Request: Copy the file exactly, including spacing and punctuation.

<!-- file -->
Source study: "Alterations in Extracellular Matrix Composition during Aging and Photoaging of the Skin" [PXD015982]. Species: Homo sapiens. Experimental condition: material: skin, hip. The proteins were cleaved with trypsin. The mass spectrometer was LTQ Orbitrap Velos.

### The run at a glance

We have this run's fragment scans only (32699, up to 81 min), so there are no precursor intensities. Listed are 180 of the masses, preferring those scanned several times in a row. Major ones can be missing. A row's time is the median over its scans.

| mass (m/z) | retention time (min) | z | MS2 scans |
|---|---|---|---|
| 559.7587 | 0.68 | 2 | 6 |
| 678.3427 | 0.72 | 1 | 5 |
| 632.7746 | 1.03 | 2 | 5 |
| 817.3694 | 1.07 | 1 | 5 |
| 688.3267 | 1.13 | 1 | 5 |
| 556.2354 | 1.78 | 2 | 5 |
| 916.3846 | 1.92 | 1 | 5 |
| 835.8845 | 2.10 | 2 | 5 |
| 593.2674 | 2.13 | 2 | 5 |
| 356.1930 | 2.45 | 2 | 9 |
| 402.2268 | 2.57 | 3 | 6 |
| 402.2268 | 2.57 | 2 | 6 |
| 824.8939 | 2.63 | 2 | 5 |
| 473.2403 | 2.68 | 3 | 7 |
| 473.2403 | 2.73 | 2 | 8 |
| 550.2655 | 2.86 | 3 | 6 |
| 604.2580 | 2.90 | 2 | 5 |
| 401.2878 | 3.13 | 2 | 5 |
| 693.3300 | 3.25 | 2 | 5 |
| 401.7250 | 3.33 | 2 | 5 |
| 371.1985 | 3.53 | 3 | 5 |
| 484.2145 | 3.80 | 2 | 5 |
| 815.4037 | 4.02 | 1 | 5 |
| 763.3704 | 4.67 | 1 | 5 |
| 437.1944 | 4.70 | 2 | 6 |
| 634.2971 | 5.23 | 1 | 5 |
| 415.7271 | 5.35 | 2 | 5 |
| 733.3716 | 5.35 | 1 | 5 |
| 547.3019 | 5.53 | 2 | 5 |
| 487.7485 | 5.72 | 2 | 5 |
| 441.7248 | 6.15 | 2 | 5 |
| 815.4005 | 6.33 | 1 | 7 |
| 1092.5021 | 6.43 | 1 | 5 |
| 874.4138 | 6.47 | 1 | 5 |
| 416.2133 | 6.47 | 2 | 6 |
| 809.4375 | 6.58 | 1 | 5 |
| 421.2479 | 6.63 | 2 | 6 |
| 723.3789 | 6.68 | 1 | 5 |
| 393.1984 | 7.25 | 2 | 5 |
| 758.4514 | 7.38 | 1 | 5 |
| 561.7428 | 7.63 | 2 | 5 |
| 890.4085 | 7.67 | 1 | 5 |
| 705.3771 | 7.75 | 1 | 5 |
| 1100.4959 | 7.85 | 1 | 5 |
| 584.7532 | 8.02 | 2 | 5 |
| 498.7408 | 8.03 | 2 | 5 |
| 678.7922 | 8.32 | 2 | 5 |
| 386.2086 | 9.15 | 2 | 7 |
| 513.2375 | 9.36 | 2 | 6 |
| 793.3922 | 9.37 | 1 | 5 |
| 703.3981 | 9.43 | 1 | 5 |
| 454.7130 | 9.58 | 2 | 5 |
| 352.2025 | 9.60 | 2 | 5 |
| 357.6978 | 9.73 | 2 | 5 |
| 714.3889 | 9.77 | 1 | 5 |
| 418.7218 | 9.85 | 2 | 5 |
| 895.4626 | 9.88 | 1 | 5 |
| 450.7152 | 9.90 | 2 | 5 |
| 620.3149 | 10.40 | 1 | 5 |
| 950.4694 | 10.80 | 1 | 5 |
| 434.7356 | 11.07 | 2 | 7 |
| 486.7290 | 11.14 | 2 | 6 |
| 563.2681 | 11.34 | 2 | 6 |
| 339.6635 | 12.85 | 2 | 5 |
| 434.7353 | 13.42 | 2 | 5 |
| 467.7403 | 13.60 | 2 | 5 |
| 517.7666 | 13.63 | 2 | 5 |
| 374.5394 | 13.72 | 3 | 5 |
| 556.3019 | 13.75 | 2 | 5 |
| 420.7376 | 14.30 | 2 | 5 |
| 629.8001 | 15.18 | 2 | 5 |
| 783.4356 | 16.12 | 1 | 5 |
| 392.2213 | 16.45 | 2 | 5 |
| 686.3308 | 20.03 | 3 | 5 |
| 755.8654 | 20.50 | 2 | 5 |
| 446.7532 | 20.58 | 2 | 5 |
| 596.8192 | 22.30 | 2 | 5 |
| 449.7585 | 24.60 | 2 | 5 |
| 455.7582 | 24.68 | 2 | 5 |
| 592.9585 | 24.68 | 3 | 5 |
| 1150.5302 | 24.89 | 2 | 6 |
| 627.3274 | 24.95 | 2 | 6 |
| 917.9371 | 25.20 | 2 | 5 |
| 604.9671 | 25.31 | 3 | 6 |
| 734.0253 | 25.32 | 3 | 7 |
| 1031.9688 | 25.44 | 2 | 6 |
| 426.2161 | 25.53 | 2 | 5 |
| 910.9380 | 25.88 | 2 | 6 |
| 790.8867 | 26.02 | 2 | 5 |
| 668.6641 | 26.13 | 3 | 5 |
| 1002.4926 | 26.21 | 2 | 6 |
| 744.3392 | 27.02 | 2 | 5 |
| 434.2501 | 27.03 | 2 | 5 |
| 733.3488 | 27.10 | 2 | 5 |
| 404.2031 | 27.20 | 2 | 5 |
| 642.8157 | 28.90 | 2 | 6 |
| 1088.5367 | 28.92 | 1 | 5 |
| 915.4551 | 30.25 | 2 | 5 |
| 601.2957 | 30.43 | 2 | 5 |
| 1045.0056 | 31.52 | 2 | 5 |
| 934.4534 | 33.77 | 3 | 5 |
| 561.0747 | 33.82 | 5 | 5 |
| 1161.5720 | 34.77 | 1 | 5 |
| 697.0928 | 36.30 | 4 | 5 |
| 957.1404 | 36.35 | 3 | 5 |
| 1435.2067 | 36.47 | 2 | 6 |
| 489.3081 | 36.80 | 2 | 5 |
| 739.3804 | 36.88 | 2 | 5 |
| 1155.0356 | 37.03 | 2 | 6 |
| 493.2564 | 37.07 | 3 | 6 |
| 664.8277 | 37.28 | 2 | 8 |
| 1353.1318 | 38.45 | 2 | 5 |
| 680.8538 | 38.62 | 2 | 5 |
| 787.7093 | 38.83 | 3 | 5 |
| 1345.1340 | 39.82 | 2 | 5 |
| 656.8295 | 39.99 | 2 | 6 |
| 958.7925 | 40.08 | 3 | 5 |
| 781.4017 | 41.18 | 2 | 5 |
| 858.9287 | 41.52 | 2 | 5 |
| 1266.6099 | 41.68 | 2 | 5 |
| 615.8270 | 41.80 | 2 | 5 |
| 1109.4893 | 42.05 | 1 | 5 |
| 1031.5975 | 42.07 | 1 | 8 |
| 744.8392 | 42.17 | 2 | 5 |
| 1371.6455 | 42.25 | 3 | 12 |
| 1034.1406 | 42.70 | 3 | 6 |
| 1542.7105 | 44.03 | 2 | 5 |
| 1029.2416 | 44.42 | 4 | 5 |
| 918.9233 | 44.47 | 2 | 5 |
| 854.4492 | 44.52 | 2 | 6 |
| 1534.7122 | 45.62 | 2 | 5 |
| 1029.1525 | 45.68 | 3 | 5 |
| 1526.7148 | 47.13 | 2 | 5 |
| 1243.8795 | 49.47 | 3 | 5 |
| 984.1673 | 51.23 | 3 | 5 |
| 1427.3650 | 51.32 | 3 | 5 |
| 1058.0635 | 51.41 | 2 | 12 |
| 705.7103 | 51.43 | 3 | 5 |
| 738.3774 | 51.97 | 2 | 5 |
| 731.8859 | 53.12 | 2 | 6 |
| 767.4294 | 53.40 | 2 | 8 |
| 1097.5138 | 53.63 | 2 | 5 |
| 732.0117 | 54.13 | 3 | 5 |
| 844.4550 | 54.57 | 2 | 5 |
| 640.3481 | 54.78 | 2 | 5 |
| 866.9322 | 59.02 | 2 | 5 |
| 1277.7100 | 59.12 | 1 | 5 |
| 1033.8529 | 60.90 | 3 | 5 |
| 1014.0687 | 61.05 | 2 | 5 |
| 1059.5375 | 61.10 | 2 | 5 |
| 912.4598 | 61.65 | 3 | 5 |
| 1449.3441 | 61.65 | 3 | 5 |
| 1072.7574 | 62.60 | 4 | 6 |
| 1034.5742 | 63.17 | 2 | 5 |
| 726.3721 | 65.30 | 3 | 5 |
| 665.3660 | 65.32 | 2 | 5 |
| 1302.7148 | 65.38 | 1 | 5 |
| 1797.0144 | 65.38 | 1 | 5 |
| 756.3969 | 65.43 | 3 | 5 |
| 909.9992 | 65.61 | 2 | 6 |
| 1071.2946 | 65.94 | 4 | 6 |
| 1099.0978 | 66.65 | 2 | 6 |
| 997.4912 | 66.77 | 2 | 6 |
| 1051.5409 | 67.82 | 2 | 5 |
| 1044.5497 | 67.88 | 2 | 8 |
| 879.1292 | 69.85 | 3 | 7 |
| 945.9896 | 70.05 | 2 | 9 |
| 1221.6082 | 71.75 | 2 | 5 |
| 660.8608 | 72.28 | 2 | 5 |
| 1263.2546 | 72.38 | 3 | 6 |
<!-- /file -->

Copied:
Source study: "Alterations in Extracellular Matrix Composition during Aging and Photoaging of the Skin" [PXD015982]. Species: Homo sapiens. Experimental condition: material: skin, hip. The proteins were cleaved with trypsin. The mass spectrometer was LTQ Orbitrap Velos.

### The run at a glance

We have this run's fragment scans only (32699, up to 81 min), so there are no precursor intensities. Listed are 180 of the masses, preferring those scanned several times in a row. Major ones can be missing. A row's time is the median over its scans.

| mass (m/z) | retention time (min) | z | MS2 scans |
|---|---|---|---|
| 559.7587 | 0.68 | 2 | 6 |
| 678.3427 | 0.72 | 1 | 5 |
| 632.7746 | 1.03 | 2 | 5 |
| 817.3694 | 1.07 | 1 | 5 |
| 688.3267 | 1.13 | 1 | 5 |
| 556.2354 | 1.78 | 2 | 5 |
| 916.3846 | 1.92 | 1 | 5 |
| 835.8845 | 2.10 | 2 | 5 |
| 593.2674 | 2.13 | 2 | 5 |
| 356.1930 | 2.45 | 2 | 9 |
| 402.2268 | 2.57 | 3 | 6 |
| 402.2268 | 2.57 | 2 | 6 |
| 824.8939 | 2.63 | 2 | 5 |
| 473.2403 | 2.68 | 3 | 7 |
| 473.2403 | 2.73 | 2 | 8 |
| 550.2655 | 2.86 | 3 | 6 |
| 604.2580 | 2.90 | 2 | 5 |
| 401.2878 | 3.13 | 2 | 5 |
| 693.3300 | 3.25 | 2 | 5 |
| 401.7250 | 3.33 | 2 | 5 |
| 371.1985 | 3.53 | 3 | 5 |
| 484.2145 | 3.80 | 2 | 5 |
| 815.4037 | 4.02 | 1 | 5 |
| 763.3704 | 4.67 | 1 | 5 |
| 437.1944 | 4.70 | 2 | 6 |
| 634.2971 | 5.23 | 1 | 5 |
| 415.7271 | 5.35 | 2 | 5 |
| 733.3716 | 5.35 | 1 | 5 |
| 547.3019 | 5.53 | 2 | 5 |
| 487.7485 | 5.72 | 2 | 5 |
| 441.7248 | 6.15 | 2 | 5 |
| 815.4005 | 6.33 | 1 | 7 |
| 1092.5021 | 6.43 | 1 | 5 |
| 874.4138 | 6.47 | 1 | 5 |
| 416.2133 | 6.47 | 2 | 6 |
| 809.4375 | 6.58 | 1 | 5 |
| 421.2479 | 6.63 | 2 | 6 |
| 723.3789 | 6.68 | 1 | 5 |
| 393.1984 | 7.25 | 2 | 5 |
| 758.4514 | 7.38 | 1 | 5 |
| 561.7428 | 7.63 | 2 | 5 |
| 890.4085 | 7.67 | 1 | 5 |
| 705.3771 | 7.75 | 1 | 5 |
| 1100.4959 | 7.85 | 1 | 5 |
| 584.7532 | 8.02 | 2 | 5 |
| 498.7408 | 8.03 | 2 | 5 |
| 678.7922 | 8.32 | 2 | 5 |
| 386.2086 | 9.15 | 2 | 7 |
| 513.2375 | 9.36 | 2 | 6 |
| 793.3922 | 9.37 | 1 | 5 |
| 703.3981 | 9.43 | 1 | 5 |
| 454.7130 | 9.58 | 2 | 5 |
| 352.2025 | 9.60 | 2 | 5 |
| 357.6978 | 9.73 | 2 | 5 |
| 714.3889 | 9.77 | 1 | 5 |
| 418.7218 | 9.85 | 2 | 5 |
| 895.4626 | 9.88 | 1 | 5 |
| 450.7152 | 9.90 | 2 | 5 |
| 620.3149 | 10.40 | 1 | 5 |
| 950.4694 | 10.80 | 1 | 5 |
| 434.7356 | 11.07 | 2 | 7 |
| 486.7290 | 11.14 | 2 | 6 |
| 563.2681 | 11.34 | 2 | 6 |
| 339.6635 | 12.85 | 2 | 5 |
| 434.7353 | 13.42 | 2 | 5 |
| 467.7403 | 13.60 | 2 | 5 |
| 517.7666 | 13.63 | 2 | 5 |
| 374.5394 | 13.72 | 3 | 5 |
| 556.3019 | 13.75 | 2 | 5 |
| 420.7376 | 14.30 | 2 | 5 |
| 629.8001 | 15.18 | 2 | 5 |
| 783.4356 | 16.12 | 1 | 5 |
| 392.2213 | 16.45 | 2 | 5 |
| 686.3308 | 20.03 | 3 | 5 |
| 755.8654 | 20.50 | 2 | 5 |
| 446.7532 | 20.58 | 2 | 5 |
| 596.8192 | 22.30 | 2 | 5 |
| 449.7585 | 24.60 | 2 | 5 |
| 455.7582 | 24.68 | 2 | 5 |
| 592.9585 | 24.68 | 3 | 5 |
| 1150.5302 | 24.89 | 2 | 6 |
| 627.3274 | 24.95 | 2 | 6 |
| 917.9371 | 25.20 | 2 | 5 |
| 604.9671 | 25.31 | 3 | 6 |
| 734.0253 | 25.32 | 3 | 7 |
| 1031.9688 | 25.44 | 2 | 6 |
| 426.2161 | 25.53 | 2 | 5 |
| 910.9380 | 25.88 | 2 | 6 |
| 790.8867 | 26.02 | 2 | 5 |
| 668.6641 | 26.13 | 3 | 5 |
| 1002.4926 | 26.21 | 2 | 6 |
| 744.3392 | 27.02 | 2 | 5 |
| 434.2501 | 27.03 | 2 | 5 |
| 733.3488 | 27.10 | 2 | 5 |
| 404.2031 | 27.20 | 2 | 5 |
| 642.8157 | 28.90 | 2 | 6 |
| 1088.5367 | 28.92 | 1 | 5 |
| 915.4551 | 30.25 | 2 | 5 |
| 601.2957 | 30.43 | 2 | 5 |
| 1045.0056 | 31.52 | 2 | 5 |
| 934.4534 | 33.77 | 3 | 5 |
| 561.0747 | 33.82 | 5 | 5 |
| 1161.5720 | 34.77 | 1 | 5 |
| 697.0928 | 36.30 | 4 | 5 |
| 957.1404 | 36.35 | 3 | 5 |
| 1435.2067 | 36.47 | 2 | 6 |
| 489.3081 | 36.80 | 2 | 5 |
| 739.3804 | 36.88 | 2 | 5 |
| 1155.0356 | 37.03 | 2 | 6 |
| 493.2564 | 37.07 | 3 | 6 |
| 664.8277 | 37.28 | 2 | 8 |
| 1353.1318 | 38.45 | 2 | 5 |
| 680.8538 | 38.62 | 2 | 5 |
| 787.7093 | 38.83 | 3 | 5 |
| 1345.1340 | 39.82 | 2 | 5 |
| 656.8295 | 39.99 | 2 | 6 |
| 958.7925 | 40.08 | 3 | 5 |
| 781.4017 | 41.18 | 2 | 5 |
| 858.9287 | 41.52 | 2 | 5 |
| 1266.6099 | 41.68 | 2 | 5 |
| 615.8270 | 41.80 | 2 | 5 |
| 1109.4893 | 42.05 | 1 | 5 |
| 1031.5975 | 42.07 | 1 | 8 |
| 744.8392 | 42.17 | 2 | 5 |
| 1371.6455 | 42.25 | 3 | 12 |
| 1034.1406 | 42.70 | 3 | 6 |
| 1542.7105 | 44.03 | 2 | 5 |
| 1029.2416 | 44.42 | 4 | 5 |
| 918.9233 | 44.47 | 2 | 5 |
| 854.4492 | 44.52 | 2 | 6 |
| 1534.7122 | 45.62 | 2 | 5 |
| 1029.1525 | 45.68 | 3 | 5 |
| 1526.7148 | 47.13 | 2 | 5 |
| 1243.8795 | 49.47 | 3 | 5 |
| 984.1673 | 51.23 | 3 | 5 |
| 1427.3650 | 51.32 | 3 | 5 |
| 1058.0635 | 51.41 | 2 | 12 |
| 705.7103 | 51.43 | 3 | 5 |
| 738.3774 | 51.97 | 2 | 5 |
| 731.8859 | 53.12 | 2 | 6 |
| 767.4294 | 53.40 | 2 | 8 |
| 1097.5138 | 53.63 | 2 | 5 |
| 732.0117 | 54.13 | 3 | 5 |
| 844.4550 | 54.57 | 2 | 5 |
| 640.3481 | 54.78 | 2 | 5 |
| 866.9322 | 59.02 | 2 | 5 |
| 1277.7100 | 59.12 | 1 | 5 |
| 1033.8529 | 60.90 | 3 | 5 |
| 1014.0687 | 61.05 | 2 | 5 |
| 1059.5375 | 61.10 | 2 | 5 |
| 912.4598 | 61.65 | 3 | 5 |
| 1449.3441 | 61.65 | 3 | 5 |
| 1072.7574 | 62.60 | 4 | 6 |
| 1034.5742 | 63.17 | 2 | 5 |
| 726.3721 | 65.30 | 3 | 5 |
| 665.3660 | 65.32 | 2 | 5 |
| 1302.7148 | 65.38 | 1 | 5 |
| 1797.0144 | 65.38 | 1 | 5 |
| 756.3969 | 65.43 | 3 | 5 |
| 909.9992 | 65.61 | 2 | 6 |
| 1071.2946 | 65.94 | 4 | 6 |
| 1099.0978 | 66.65 | 2 | 6 |
| 997.4912 | 66.77 | 2 | 6 |
| 1051.5409 | 67.82 | 2 | 5 |
| 1044.5497 | 67.88 | 2 | 8 |
| 879.1292 | 69.85 | 3 | 7 |
| 945.9896 | 70.05 | 2 | 9 |
| 1221.6082 | 71.75 | 2 | 5 |
| 660.8608 | 72.28 | 2 | 5 |
| 1263.2546 | 72.38 | 3 | 6 |